Academic journal article The Canadian Journal of Native Studies

Discussion Section: Indigenous Librarians: Knowledge Keepers in the 21st Century

Academic journal article The Canadian Journal of Native Studies

Discussion Section: Indigenous Librarians: Knowledge Keepers in the 21st Century

Article excerpt


Little is known for sure about why there are so few Indigenous librarians in Canada; certainly, very little has been published on this topic. Based on raw data collected by the 8R's Research Team in a nationwide study, Deborah Lee noted that in 2004, "there were fewer than 25 librarians with the professional designation (Master of Library and Information Studies, MLIS) in Canada who identified as Aboriginal" (Lee "Indigenous" 149). This number is very low compared to more than 400 Maori library workers in Aotearoa / New Zealand according to a former president of Те Ropu Whakahau, the national association of Maori people working in libraries (Morehu). Further, the American Indian Library Association (AILA), founded in 1979, is a very active organization that meets twice a year at the national American Library Association conferences (mid-winter and summer); has several active committees and awards groups; and has an ever-growing list of members, to a total of 300 people in August 2015 according to the AILA Executive Director (Gray). Indeed, Patterson has also written a compelling history about Native American librarians.

Unfortunately, Canada does not have this kind of support in the form of an active nation-wide association for its Indigenous librarians. We do have a listserv for Aboriginal information needs in Canada, known as Abin, and is located here: groups/abin/info. It currently has a membership of 87 people but it is very inactive. A quick look at the activity within this group indicates that there have been 16 emails in the first eight months of 2015 and there were 16 email messages for the whole year in 2014. The geographic size of this country and the low numbers of Indigenous people in the profession contribute to a sense of isolation when working in this field and the difficulty in creating a nation-wide organization for Indigenous library workers in Canada. There has also been a lack of support from the national and provincial library associations in terms of assistance in forging bonds among Indigenous librarians. One exception is the British Columbia Library Association's First Nations Interest Group (FNIG).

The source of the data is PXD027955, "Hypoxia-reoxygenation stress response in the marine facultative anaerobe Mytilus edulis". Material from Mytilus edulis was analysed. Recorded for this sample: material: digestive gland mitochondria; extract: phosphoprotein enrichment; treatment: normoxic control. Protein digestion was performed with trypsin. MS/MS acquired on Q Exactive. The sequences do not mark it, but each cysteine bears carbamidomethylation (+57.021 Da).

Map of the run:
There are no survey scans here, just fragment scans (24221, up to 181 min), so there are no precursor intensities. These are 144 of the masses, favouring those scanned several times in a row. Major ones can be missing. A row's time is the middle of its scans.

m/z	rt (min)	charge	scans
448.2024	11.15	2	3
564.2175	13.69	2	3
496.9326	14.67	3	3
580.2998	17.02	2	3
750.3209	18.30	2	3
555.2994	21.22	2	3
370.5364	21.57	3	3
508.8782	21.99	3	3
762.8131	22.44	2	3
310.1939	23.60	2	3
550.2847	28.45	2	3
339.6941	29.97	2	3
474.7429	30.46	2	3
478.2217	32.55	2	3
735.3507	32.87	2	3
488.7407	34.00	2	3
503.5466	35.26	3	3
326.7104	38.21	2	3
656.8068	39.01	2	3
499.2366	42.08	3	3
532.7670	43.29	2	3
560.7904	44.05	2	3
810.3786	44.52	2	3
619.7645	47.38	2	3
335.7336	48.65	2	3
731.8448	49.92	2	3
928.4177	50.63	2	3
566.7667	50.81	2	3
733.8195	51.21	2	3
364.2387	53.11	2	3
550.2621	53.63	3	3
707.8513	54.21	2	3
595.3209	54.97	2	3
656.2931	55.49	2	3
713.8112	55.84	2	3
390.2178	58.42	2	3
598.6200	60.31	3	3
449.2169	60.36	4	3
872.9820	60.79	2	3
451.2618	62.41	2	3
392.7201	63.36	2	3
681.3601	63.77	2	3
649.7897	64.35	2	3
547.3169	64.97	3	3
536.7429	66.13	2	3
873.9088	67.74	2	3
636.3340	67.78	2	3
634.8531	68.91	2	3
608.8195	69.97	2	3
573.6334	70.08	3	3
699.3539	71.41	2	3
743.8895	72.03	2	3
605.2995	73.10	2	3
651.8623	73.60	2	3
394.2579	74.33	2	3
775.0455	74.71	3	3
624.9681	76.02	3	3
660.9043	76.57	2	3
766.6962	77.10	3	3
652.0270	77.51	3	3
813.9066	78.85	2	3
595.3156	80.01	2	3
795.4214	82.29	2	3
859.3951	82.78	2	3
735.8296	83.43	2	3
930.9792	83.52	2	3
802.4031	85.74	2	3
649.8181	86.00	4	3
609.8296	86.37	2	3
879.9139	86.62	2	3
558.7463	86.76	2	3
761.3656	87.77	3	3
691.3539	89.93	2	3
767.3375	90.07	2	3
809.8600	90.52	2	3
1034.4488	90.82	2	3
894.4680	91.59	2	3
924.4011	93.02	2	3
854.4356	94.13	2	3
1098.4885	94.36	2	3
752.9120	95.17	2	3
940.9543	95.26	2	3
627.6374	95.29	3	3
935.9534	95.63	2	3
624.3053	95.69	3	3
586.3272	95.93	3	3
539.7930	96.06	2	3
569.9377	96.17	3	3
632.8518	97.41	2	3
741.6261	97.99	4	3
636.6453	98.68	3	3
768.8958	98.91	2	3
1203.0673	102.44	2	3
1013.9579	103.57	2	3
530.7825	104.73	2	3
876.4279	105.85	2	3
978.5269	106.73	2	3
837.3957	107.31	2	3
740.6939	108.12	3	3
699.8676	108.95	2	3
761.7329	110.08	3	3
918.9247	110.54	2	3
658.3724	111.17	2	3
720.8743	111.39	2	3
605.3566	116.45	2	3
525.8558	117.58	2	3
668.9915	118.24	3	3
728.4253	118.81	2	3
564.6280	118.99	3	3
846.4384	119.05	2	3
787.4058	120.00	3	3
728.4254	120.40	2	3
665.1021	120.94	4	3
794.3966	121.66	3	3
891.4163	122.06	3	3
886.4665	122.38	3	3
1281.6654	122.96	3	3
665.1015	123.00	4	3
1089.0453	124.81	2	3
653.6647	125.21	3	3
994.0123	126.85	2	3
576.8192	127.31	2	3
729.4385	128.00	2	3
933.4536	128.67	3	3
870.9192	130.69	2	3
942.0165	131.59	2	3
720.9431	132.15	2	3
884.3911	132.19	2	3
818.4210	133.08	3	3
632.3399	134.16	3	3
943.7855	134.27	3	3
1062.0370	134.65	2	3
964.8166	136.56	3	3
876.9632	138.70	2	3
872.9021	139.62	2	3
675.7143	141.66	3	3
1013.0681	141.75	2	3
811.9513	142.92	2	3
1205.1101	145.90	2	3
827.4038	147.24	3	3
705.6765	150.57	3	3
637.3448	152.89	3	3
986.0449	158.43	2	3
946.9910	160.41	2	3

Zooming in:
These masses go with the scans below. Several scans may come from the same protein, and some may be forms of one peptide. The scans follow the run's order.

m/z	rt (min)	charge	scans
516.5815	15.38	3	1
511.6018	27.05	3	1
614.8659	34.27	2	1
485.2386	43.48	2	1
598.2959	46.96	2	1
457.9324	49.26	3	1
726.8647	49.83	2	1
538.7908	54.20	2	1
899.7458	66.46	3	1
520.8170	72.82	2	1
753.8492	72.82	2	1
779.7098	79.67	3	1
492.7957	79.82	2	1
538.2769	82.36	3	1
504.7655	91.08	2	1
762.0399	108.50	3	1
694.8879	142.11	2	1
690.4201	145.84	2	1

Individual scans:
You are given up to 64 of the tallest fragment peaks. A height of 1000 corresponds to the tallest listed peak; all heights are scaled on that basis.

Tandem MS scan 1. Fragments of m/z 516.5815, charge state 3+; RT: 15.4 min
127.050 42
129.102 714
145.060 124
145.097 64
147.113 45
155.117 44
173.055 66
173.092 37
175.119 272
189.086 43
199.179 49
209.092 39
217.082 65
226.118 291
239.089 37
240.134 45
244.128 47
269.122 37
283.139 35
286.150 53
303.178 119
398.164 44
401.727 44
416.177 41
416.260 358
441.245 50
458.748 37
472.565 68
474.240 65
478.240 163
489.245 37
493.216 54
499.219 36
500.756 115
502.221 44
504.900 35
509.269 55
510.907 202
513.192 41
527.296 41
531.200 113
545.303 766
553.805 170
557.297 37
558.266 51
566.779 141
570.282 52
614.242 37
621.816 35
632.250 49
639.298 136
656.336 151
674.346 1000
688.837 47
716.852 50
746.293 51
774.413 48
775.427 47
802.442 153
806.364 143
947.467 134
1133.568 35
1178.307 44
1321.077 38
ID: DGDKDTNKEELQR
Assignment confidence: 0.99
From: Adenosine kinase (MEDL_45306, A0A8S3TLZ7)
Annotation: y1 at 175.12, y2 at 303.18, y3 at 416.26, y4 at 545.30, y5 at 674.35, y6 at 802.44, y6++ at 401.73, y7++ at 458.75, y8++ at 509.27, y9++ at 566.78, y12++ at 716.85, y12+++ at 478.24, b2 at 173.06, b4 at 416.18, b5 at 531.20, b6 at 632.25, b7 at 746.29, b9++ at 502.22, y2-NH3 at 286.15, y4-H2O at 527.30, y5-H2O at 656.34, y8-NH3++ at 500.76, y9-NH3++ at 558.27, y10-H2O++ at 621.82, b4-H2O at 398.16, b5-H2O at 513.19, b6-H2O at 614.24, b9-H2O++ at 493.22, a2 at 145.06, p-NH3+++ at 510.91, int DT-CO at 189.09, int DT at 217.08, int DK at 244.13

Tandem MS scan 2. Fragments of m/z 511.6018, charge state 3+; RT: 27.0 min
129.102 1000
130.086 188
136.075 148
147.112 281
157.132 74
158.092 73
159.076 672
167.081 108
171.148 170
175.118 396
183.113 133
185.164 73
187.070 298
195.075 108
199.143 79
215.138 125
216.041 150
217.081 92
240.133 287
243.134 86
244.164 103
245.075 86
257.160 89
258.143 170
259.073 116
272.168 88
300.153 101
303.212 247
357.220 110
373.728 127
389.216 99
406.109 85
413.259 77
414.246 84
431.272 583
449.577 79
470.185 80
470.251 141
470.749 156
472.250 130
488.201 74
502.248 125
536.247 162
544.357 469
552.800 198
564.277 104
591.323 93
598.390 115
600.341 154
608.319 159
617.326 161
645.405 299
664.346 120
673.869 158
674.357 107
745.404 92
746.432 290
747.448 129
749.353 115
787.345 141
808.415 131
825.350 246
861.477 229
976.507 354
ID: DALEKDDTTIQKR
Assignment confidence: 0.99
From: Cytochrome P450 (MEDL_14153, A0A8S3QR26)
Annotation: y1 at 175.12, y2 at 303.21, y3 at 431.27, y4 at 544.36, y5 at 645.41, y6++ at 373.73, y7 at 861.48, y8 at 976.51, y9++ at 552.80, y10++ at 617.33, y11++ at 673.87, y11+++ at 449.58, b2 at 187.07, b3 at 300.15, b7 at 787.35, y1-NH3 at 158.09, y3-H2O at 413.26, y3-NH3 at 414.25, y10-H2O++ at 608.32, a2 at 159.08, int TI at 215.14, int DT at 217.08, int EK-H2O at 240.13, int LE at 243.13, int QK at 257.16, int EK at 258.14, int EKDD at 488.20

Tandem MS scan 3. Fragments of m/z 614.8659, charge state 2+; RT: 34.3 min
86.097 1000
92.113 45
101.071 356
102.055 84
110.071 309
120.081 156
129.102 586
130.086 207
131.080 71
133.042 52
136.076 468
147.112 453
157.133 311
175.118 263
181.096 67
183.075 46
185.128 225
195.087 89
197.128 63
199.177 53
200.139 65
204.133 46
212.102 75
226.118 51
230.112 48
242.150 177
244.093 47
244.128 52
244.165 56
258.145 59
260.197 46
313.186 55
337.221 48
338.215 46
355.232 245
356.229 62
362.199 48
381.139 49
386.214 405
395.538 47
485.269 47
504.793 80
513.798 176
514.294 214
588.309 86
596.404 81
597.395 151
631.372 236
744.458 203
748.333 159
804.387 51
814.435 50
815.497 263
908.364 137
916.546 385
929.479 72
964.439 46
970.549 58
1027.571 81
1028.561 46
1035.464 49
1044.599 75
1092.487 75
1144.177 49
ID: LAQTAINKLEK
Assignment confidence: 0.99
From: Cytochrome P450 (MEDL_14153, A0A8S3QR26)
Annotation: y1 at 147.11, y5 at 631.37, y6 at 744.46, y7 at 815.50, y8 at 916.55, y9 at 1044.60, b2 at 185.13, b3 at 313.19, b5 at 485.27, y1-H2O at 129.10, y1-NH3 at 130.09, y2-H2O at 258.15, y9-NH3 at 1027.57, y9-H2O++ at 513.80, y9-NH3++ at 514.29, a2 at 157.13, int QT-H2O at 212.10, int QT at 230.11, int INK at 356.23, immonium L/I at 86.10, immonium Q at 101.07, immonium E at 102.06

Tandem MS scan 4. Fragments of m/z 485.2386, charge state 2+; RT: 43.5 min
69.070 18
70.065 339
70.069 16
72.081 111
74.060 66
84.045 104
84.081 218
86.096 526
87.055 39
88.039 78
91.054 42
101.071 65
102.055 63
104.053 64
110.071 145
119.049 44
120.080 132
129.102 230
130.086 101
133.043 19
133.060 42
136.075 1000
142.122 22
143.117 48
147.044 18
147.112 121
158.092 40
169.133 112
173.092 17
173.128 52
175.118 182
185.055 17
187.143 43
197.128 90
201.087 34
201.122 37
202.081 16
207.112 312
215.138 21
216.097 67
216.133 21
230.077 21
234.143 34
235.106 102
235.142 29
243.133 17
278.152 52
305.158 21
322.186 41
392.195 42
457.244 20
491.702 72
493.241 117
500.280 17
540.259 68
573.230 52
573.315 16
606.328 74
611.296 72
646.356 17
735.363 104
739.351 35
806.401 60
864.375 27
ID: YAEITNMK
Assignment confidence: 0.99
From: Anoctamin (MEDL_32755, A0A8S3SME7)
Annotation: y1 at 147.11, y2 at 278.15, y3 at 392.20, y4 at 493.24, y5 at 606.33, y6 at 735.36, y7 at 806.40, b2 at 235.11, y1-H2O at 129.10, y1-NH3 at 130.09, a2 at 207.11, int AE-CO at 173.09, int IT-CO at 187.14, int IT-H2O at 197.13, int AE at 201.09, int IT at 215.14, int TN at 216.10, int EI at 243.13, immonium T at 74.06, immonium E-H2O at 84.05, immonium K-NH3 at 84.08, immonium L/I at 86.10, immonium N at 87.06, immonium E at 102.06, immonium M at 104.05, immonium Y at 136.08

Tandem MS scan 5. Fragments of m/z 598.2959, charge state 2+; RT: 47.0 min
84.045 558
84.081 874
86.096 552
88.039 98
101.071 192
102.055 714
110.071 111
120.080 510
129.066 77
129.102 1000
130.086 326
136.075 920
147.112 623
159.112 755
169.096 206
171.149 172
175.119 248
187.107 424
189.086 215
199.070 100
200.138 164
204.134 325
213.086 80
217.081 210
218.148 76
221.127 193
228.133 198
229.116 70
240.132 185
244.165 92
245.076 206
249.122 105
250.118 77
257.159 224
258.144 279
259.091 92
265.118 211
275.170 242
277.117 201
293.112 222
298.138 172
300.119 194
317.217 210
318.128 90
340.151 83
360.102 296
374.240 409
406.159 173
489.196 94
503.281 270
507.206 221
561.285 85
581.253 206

This article discusses the barriers that prevent Indigenous peoples in Canada from entering the profession and attempts to find solutions to these barriers. In particular, I propose that even bringing these issues to the forefront in an article is one step towards resolving this issue. Part of the discussion in this article will include responses to one question from the questionnaire that I used during my sabbatical research in 2014, when I interviewed more than two dozen Indigenous librarians from across Canada. Their voices speak to the question: "Why are there so few Aboriginal librarians in Canada?"

Background Information:

For those unfamiliar with the topic of Indigenous librarianship, it is focused on providing culturally competent library services for Indigenous peoples:

Indigenous librarianship unites the discipline of librarianship with Indigenous approaches to knowledge, theory, and research methodology. It has a developing bibliography and local, national, and international professional associations devoted to its growth. A focus of Indigenous librarianship is the provision of culturally relevant library and information collections and services by, for, and with Indigenous people. (Burns et al. 2330)

Many readers may also not be aware of the history of Indigenous librarianship in Canada; consequently, it is necessary to provide some context for understanding the article that follows. Except where otherwise noted, the content in this backgrounder comes from the report commissioned by the National Reading Campaign, Aboriginal Peoples and Access to Reading Materials in Canada (Stonepath Research Group), from personal communications with Indigenous librarians, and from common knowledge.

Libraries, other than school libraries, in Aboriginal communities were largely non-existent until the 1960s and 1970s (Edwards). …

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